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Business Tips – From Employee to Entrepreneur – Part 1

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Please note that this pertains to South African compliance regulations and Best Practices.

I have, of late, been mentoring several young ladies who are currently employed, but who dream of owning their own businesses. The more I talk to them, the more I become aware of the huge mind shift change that has to take place. And this is how this particular series was born.

Firstly, I would like to explore some of the differences between an employee and an entrepreneur – just so that we can all understand the basic differences and understand what we are getting ourselves into.

1. An employee is paid to work, they are paid, often irrespective of whether they put in a full days’ work or not. They are paid irrespective of whether they have given 100% effort or done “just enough to get by”. An entrepreneur pays others to work and often works for free themselves. Entrepreneurs pay their staff and the bills first and then if there is anything left over they get to pay themselves. This is particularly true when they are starting out. They are passionate about the product or service that they are providing and need to consistently give 100% (or more) effort into what they are doing in order to build the brand and the business.

2. Employees are managed. They have someone that they report into, there is always someone else who is ultimately responsible for what they do (or don’t do as the case may be). Entrepreneurs manage others and themselves. That means that “the buck stops” with them and they are responsible for everything that happens at the end of the day.

3. Employees have a specified “end of day” time. Irrespective of whether they have an employment contract or letter of employment, the number of hours that they work is governed by the BCEA (Basic Conditions of Employment Act) and they cannot be forced to work overtime unless they have agreed to do so in writing. An entrepreneur has no specific closing time – they often work long gruelling hours and even through the night, to meet deadlines and get the workout.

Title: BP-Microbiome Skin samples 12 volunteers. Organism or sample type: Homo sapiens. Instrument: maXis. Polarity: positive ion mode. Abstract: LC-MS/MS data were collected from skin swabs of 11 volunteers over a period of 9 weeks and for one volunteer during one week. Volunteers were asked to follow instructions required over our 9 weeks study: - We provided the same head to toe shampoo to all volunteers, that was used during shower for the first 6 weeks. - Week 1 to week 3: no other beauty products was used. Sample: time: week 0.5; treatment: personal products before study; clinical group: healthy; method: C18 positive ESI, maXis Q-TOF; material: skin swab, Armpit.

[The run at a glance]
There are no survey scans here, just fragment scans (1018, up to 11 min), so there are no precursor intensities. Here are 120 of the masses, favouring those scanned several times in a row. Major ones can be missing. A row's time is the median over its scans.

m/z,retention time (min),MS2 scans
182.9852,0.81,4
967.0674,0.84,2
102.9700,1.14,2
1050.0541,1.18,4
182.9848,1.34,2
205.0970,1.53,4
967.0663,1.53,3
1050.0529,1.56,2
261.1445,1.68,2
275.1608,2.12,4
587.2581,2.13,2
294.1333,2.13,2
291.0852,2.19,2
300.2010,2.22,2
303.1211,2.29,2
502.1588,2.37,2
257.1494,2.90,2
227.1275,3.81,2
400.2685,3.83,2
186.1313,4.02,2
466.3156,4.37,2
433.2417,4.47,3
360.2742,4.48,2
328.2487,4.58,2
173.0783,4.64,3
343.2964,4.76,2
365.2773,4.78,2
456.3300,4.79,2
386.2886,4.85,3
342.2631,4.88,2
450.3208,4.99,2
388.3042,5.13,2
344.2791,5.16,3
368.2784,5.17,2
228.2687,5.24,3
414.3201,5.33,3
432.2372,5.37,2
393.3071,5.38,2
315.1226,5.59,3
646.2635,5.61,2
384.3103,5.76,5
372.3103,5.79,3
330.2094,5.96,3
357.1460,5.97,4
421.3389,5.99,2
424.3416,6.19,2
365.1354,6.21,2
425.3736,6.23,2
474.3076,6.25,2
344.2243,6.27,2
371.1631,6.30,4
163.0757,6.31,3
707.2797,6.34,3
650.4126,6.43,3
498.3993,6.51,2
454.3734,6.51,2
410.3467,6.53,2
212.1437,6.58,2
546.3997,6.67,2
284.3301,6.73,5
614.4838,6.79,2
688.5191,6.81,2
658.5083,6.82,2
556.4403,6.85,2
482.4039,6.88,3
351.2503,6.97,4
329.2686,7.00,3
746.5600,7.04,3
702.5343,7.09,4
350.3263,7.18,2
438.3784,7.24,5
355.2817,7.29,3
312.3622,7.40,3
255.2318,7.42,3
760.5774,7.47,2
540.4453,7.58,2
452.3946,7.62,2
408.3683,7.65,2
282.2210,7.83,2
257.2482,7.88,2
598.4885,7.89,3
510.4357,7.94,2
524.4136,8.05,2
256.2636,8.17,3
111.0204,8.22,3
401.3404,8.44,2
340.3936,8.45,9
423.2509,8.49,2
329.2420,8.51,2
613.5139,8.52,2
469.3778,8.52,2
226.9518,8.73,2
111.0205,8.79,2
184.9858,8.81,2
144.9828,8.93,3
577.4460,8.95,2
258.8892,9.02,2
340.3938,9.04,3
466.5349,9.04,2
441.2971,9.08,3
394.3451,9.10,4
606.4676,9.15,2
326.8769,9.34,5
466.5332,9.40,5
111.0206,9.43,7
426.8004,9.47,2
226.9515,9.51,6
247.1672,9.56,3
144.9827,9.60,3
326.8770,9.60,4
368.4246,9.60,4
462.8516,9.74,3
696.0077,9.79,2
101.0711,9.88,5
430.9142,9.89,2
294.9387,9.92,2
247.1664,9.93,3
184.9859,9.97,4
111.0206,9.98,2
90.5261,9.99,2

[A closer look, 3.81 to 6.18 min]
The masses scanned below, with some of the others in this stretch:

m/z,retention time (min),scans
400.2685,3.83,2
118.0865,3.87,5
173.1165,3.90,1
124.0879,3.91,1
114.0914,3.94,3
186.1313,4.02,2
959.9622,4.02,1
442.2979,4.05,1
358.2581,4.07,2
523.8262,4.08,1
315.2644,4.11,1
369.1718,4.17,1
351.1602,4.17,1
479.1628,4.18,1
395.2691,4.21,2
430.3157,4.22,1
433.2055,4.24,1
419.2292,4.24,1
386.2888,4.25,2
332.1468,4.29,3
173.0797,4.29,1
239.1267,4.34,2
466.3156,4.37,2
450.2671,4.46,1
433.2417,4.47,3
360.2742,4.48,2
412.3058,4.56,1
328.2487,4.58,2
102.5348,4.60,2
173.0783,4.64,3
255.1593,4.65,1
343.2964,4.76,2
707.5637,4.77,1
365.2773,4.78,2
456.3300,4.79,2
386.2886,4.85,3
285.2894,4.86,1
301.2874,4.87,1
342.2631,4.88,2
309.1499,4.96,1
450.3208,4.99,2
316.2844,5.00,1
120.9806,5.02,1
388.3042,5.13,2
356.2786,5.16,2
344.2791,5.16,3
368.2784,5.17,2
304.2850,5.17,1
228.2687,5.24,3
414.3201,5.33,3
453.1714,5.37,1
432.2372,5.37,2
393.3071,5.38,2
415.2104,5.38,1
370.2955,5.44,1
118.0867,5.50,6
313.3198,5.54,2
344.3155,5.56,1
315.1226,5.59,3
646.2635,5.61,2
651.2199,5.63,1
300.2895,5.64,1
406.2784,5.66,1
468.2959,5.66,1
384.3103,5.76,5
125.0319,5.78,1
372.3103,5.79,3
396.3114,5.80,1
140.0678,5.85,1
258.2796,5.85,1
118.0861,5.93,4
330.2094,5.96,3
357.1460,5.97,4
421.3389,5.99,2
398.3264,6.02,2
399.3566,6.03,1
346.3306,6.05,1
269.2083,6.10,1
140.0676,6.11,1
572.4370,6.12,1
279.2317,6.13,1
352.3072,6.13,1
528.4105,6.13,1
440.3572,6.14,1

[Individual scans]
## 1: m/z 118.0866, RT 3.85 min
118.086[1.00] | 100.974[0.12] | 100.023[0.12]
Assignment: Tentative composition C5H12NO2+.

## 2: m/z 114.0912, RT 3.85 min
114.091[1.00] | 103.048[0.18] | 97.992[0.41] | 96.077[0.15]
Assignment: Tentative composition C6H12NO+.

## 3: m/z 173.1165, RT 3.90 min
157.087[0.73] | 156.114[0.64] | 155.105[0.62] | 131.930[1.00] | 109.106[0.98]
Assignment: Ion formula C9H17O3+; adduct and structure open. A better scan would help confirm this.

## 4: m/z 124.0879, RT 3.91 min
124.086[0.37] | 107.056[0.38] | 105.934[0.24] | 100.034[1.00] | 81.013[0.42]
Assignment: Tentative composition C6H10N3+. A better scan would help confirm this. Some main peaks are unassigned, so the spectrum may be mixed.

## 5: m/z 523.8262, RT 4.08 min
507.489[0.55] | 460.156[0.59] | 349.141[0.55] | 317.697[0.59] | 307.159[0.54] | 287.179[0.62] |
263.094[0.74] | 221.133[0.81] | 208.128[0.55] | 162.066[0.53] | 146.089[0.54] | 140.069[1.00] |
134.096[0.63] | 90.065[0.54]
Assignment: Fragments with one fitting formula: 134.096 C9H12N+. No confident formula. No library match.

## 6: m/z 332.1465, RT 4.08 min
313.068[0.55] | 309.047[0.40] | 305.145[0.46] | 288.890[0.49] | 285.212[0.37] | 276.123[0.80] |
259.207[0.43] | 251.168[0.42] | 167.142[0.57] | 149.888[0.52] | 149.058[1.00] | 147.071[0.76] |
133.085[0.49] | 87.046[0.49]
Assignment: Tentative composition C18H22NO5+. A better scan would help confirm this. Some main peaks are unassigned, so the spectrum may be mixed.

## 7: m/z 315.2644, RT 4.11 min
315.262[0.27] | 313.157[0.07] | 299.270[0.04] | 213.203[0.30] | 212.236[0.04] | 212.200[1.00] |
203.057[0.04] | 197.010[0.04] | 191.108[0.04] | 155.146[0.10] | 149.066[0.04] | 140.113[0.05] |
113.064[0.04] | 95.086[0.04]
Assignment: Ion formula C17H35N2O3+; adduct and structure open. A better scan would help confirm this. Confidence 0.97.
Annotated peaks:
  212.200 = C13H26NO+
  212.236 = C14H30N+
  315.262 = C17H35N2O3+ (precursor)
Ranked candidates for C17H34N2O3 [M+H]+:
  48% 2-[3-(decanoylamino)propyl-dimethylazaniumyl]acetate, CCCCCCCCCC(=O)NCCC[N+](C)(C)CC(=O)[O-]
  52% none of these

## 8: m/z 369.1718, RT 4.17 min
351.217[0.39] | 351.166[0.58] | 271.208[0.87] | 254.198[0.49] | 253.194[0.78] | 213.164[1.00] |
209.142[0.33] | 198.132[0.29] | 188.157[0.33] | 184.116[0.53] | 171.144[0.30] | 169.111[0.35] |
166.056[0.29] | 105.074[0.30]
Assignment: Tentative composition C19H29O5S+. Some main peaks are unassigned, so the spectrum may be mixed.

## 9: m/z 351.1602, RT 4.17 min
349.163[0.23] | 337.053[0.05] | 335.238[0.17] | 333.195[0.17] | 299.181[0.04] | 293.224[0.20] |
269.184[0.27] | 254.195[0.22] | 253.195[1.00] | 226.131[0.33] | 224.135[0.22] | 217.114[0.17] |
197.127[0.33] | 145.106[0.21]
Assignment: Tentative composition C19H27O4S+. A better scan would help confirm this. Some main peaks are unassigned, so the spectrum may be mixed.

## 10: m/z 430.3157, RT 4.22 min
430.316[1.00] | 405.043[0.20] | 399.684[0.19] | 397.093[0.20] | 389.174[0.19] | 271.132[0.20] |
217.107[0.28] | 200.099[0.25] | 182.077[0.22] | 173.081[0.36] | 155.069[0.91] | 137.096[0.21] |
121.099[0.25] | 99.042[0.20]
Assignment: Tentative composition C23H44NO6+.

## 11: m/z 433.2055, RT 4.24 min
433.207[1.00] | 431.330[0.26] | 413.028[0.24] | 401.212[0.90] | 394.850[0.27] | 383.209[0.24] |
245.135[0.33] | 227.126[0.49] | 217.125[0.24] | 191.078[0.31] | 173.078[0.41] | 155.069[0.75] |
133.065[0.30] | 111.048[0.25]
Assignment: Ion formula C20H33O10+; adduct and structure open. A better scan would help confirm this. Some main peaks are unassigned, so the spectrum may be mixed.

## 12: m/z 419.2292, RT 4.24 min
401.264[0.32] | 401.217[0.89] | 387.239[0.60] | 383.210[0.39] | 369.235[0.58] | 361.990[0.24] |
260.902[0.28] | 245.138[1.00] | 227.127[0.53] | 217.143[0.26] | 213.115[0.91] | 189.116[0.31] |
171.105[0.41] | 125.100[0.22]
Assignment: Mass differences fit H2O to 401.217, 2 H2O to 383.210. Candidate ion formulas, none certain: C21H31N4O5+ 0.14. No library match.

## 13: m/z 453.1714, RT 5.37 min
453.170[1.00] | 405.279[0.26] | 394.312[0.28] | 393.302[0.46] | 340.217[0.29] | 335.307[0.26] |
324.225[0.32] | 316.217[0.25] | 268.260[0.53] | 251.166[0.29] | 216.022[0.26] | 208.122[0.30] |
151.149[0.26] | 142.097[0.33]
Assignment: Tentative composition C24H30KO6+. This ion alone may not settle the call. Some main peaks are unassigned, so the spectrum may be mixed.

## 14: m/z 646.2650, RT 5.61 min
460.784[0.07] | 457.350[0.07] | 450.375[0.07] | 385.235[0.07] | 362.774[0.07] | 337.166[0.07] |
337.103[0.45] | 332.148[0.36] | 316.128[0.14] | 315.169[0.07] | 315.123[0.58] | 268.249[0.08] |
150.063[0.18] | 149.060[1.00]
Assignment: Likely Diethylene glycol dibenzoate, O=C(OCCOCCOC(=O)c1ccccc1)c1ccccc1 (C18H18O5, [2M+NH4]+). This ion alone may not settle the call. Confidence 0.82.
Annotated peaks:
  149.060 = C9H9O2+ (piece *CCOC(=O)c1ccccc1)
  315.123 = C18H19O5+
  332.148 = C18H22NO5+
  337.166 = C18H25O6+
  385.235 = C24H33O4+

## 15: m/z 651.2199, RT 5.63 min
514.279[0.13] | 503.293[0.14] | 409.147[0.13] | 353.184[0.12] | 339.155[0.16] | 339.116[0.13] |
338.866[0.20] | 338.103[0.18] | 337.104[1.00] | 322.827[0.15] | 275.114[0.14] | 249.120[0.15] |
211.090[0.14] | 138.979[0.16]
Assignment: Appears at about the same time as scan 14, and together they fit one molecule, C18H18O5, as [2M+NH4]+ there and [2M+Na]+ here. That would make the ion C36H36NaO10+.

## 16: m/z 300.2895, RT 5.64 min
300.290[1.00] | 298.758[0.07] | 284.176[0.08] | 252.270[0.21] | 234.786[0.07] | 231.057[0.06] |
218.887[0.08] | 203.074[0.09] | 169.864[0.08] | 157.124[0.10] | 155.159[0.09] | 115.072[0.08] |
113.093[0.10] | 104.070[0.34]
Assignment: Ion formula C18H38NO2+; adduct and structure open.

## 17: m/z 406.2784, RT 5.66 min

4. Employees are only responsible for developing themselves, provided of course that they want to grow or improve themselves – many have no interest in this at all. Entrepreneurs, on the other hand not only develop themselves (and that is an ongoing challenge), but they are also responsible for developing their staff. Actually, if the truth is told, you will find that entrepreneurs try and develop everyone that they come into contact with.

I am sure that you can see from the few points that I have highlighted that the list could very well be endless. The point that I am trying to make, however, is that the mindset is very different. It has to be!

This of course means that if you are wanting to start your own business and do your own thing, you have to step up to the plate and stop thinking like an employee and start thinking like an entrepreneur.

Next time we will have a look at some of the issues that you have to look at, understand and more often than not, follow.

Part 2

Part 3

Part 4

Part 5

Part 6

Part 7

Part 8

Part 9